Huge Arecibo telescope from GoldenEye movie collapses in Puerto Rico
This aerial photo shows the damage to the Arecibo Observatory after one of the main cables to the receiver broke in Arecibo, Puerto Rico - AFP
The giant space telescope in which Sean Bean's vicious James Bond character Alec Trevelyan fell to his death in GoldenEye collapsed Tuesday.
The radio telescope at the Arecibo Observatory in Puerto Rico - one of the largest in the world - has been closed since August after severe damage, officials said after 57 years of astronomical discoveries.
The 900-ton receiver platform and Gregorian dome - a structure as tall as a four-story building that houses secondary reflectors - fell on the northern portion of the huge reflector shell that is more than 400 feet below them.
An auxiliary cable snapped in August, cutting 100 feet in the 1,000 foot wide bowl and damaging the receiver platform above it. At the beginning of November a main cable broke.
The collapse baffled many scientists who had relied on what until recently was the largest radio telescope in the world.
"It sounded like a rumble. I knew exactly what it was," said Jonathan Friedman, who worked as a senior research fellow at the observatory for 26 years and still lives nearby. "I was screaming. Personally, I was out of control ... I have no words to express it. It's a very deep, terrible feeling."
The telescope appears in the James Bond film GoldenEye
Mr. Friedman ran up a small hill near his house and confirmed his suspicions: a cloud of dust hung in the air where the structure once stood, and dashed some scientists' hopes that the telescope could somehow be repaired.
The 7:56 a.m. collapse on Tuesday came as no surprise as many of the wires in the thick cables that hold the structure broke over the weekend, said Angel Vazquez, the telescope's chief of operations.
"It was a snowball effect," he said. "There was no way I could stop it ... It was too much for the old girl."
He said it was extremely difficult to say if anything could have been done to prevent the damage that occurred after the first cable break in August.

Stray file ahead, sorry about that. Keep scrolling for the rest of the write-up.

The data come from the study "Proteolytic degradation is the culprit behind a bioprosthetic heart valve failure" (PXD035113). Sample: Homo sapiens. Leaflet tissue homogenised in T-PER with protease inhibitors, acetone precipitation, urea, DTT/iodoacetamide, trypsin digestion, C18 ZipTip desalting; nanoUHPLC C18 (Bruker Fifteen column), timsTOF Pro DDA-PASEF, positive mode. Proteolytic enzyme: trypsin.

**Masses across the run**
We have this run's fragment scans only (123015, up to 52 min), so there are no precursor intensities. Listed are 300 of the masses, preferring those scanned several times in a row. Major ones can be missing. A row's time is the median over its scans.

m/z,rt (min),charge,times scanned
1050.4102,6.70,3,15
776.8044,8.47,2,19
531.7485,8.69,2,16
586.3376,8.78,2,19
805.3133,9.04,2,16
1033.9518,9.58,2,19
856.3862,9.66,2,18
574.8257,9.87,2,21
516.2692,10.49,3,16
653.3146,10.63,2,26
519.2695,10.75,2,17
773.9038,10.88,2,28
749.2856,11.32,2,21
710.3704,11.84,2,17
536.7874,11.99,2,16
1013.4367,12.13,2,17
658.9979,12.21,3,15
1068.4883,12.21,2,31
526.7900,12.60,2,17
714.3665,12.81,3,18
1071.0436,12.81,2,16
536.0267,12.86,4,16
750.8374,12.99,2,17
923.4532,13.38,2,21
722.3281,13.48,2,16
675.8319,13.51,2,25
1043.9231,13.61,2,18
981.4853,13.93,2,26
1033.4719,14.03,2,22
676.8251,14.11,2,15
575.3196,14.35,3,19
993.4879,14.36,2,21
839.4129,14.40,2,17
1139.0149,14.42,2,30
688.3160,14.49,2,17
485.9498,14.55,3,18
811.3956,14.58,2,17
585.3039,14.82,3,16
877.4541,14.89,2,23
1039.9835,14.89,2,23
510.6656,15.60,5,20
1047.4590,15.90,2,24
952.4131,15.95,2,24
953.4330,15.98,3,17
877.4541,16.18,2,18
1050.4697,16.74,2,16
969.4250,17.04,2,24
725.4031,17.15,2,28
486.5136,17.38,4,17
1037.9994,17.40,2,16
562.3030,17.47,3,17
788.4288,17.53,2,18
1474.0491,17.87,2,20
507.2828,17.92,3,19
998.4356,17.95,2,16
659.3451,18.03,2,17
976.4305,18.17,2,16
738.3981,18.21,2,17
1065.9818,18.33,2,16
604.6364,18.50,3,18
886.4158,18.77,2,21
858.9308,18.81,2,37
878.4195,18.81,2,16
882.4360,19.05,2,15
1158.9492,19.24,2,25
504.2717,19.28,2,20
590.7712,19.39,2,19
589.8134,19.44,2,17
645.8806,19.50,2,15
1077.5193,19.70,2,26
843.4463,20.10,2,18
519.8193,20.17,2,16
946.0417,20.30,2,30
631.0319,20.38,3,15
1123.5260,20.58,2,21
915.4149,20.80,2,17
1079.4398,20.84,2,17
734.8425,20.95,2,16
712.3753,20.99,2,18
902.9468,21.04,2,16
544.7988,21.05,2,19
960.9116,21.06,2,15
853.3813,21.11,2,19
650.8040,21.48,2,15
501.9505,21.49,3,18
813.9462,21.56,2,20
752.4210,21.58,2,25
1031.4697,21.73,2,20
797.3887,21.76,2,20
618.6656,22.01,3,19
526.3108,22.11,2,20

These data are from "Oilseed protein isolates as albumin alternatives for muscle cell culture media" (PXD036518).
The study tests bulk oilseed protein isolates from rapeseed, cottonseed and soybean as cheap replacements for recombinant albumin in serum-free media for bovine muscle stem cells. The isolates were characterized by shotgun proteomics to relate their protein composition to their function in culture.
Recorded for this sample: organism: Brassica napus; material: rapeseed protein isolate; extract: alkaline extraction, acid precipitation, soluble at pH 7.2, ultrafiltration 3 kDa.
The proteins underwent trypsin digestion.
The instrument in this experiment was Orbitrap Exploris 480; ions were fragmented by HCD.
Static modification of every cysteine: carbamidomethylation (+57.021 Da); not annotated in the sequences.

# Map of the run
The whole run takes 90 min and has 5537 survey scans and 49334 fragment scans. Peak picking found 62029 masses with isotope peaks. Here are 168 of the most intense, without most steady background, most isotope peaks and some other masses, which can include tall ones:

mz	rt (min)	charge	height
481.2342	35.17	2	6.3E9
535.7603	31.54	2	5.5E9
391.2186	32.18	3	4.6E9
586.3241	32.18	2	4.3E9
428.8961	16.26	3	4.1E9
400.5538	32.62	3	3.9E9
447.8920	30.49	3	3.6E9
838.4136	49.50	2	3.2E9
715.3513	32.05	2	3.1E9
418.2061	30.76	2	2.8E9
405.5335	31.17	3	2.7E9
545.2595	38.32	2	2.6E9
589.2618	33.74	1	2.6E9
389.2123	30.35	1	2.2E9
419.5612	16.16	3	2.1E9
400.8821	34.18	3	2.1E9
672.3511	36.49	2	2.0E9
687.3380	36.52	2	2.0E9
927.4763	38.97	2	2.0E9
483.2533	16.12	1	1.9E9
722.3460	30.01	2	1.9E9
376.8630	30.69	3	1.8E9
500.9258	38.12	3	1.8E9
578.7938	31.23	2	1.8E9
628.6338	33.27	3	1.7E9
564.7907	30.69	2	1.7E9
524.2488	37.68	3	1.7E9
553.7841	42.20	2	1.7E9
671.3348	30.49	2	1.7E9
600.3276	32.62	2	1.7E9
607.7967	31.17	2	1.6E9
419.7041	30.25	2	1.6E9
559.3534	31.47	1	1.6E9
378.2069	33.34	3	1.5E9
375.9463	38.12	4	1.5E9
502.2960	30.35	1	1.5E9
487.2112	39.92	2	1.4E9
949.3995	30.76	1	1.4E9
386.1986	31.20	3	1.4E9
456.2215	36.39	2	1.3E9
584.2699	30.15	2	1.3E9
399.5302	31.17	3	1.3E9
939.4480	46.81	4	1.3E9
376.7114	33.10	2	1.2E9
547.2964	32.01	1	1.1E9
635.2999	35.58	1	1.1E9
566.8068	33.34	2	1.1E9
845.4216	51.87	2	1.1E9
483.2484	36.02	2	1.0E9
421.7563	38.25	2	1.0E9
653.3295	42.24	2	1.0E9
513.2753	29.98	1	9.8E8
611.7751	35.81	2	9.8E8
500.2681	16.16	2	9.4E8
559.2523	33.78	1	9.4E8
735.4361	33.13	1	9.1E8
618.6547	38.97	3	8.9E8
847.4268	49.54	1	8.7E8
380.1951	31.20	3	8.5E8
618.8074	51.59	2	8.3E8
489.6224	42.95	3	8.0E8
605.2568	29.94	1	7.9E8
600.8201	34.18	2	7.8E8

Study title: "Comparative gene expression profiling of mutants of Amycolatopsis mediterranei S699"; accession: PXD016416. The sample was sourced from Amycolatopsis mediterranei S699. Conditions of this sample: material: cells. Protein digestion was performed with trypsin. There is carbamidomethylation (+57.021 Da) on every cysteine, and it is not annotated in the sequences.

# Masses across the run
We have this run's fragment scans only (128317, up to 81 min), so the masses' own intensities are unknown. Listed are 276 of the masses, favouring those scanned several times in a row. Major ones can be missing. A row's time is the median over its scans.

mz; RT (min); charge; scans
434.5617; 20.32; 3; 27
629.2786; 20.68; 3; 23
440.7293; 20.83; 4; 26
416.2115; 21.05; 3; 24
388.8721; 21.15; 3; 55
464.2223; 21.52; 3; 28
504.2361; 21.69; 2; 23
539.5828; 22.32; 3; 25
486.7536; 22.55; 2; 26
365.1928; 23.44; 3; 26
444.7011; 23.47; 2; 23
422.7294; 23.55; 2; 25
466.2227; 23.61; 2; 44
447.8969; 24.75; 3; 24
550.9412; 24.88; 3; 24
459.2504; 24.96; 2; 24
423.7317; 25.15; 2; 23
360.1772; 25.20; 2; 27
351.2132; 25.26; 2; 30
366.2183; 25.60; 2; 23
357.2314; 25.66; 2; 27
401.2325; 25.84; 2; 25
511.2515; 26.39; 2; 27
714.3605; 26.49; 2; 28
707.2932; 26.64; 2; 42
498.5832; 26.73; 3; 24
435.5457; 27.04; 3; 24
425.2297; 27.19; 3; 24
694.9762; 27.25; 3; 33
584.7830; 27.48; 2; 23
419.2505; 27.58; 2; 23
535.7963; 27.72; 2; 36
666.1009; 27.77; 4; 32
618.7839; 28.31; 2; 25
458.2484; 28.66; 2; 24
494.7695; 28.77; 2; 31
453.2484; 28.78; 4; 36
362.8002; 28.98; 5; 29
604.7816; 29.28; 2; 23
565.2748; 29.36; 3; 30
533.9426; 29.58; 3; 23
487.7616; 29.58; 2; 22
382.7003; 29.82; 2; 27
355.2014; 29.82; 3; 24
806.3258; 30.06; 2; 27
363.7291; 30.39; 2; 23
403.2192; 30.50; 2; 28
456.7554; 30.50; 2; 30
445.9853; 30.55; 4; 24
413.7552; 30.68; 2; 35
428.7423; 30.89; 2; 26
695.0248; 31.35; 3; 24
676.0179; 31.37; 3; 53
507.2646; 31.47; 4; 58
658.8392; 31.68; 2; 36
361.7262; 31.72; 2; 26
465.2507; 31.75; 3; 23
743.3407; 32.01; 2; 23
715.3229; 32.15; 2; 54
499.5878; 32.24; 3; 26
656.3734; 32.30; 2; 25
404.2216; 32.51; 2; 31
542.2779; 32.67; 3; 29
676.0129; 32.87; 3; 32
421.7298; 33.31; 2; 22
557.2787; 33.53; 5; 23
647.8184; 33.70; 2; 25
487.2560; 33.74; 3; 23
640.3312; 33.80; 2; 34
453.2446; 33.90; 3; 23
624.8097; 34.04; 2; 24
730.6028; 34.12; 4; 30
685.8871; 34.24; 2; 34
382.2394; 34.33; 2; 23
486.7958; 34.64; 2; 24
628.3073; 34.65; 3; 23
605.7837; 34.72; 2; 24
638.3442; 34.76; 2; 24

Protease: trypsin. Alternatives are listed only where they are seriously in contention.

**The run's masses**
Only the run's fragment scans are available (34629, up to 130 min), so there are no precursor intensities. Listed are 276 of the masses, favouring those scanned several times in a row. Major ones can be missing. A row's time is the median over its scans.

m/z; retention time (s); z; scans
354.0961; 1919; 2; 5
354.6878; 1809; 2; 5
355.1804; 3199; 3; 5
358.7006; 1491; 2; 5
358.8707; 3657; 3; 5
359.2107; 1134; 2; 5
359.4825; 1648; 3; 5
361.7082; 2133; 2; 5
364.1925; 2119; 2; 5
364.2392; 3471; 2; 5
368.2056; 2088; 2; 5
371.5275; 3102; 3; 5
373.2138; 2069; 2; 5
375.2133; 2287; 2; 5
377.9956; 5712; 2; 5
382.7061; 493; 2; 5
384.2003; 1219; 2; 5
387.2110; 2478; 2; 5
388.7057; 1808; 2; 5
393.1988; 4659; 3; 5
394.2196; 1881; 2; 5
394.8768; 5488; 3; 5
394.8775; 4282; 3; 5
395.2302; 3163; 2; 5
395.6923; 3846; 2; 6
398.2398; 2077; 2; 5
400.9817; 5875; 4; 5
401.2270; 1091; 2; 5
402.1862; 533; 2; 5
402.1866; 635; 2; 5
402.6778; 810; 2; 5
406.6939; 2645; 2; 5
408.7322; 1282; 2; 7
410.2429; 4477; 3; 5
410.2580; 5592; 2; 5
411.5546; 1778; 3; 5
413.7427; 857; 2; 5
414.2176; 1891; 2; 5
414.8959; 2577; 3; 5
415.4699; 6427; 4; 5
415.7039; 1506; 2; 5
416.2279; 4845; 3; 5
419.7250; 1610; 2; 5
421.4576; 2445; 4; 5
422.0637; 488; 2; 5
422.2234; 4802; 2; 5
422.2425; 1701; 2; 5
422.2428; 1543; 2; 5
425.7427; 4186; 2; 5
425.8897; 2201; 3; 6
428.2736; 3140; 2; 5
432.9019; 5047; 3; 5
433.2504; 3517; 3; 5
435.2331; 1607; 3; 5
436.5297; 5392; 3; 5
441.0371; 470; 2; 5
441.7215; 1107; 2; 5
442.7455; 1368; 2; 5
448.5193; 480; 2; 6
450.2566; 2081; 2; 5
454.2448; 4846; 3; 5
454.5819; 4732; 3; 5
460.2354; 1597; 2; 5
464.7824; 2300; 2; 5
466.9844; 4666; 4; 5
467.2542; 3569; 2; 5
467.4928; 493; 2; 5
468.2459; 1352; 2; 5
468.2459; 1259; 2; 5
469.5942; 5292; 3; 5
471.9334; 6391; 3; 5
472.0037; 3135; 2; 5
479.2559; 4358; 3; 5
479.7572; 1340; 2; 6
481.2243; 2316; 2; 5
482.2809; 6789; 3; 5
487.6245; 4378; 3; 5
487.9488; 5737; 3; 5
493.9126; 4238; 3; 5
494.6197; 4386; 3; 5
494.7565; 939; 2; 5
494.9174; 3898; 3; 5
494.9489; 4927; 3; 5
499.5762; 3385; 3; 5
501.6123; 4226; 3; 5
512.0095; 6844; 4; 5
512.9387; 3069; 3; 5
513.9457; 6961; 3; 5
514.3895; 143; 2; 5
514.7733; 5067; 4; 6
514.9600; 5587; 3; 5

"The maintenance was done as well as possible," he said. "(The National Science Foundation) did the best they could with what they got."
However, the director of the observatory, Francisco Cordova, said that while the NSF had decided it was too risky to repair the damaged cables before the breakdown on Tuesday, he believed that there were options such as: B. the relaxation of certain cables or the use of helicopters to redistribute the weight.
Another aerial photo shows the damage to the Arecibo Observatory - AFP
Meanwhile, installing a new telescope would cost up to $ 350 million, money the NSF doesn't have, Vazquez said, adding it must come from US Congress.
"It's a great loss," said Carmen Pantoja, an astronomer and professor at the University of Puerto Rico who used the telescope for her PhD. "It was a chapter in my life."
Scientists around the world had asked US officials and others to reverse the NSF's decision to close the observatory. The NSF said at the time that it intends to reopen the visitor center and restore the operation of the observatory's remaining assets, including its two LIDAR facilities used for research in the upper atmosphere and ionosphere, including the Analysis of cloud cover and precipitation data. The lidar facilities are still in operation, along with a 12-meter telescope and a photometer that is used to study photons in the atmosphere, Vazquez said.
"We are saddened by this situation, but thankful that no one was injured," said NSF Director Sethuraman Panchanathan in a statement. "When engineers told NSF that the structure was unstable and a threat to work teams and Arecibo employees, we took their warnings seriously."
The telescope was built in the 1960s with Defense Department funds to develop ballistic missile defense. In its 57 years of operation, it had experienced hurricanes, tropical humidity, and a series of earthquakes.
The telescope was used to track asteroids on their way to Earth, conduct research that led to a Nobel Prize, and determine whether a planet might be habitable. It also served as a practice area for graduate students and attracted around 90,000 visitors annually.
"I'm one of those students who visits it at a young age and gets inspiration," said Abel Mendez, professor of physics and astrobiology at the University of Puerto Rico at Arecibo, who has used the telescope for research purposes. "The world without an observatory is losing, but Puerto Rico is losing more."
The last time he used the telescope was on August 6, just a few days before an electrical outlet with the torn auxiliary cable failed, which experts may believe was a manufacturing defect. The National Science Foundation, which owns the observatory that is administered by the University of Central Florida, said crews evaluating the structure after the first incident found that the remaining cables could support the extra weight.
But another cable broke on November 6th.
Scientists had used the telescope to study pulsars in order to detect gravitational waves and search for neutral hydrogen, which provides information on how certain cosmic structures are formed. Around 250 scientists worldwide had been using the observatory when it closed in August, including Mr Mendez, who was studying stars to find habitable planets.
"I'm trying to recover," he said. "I am still very concerned."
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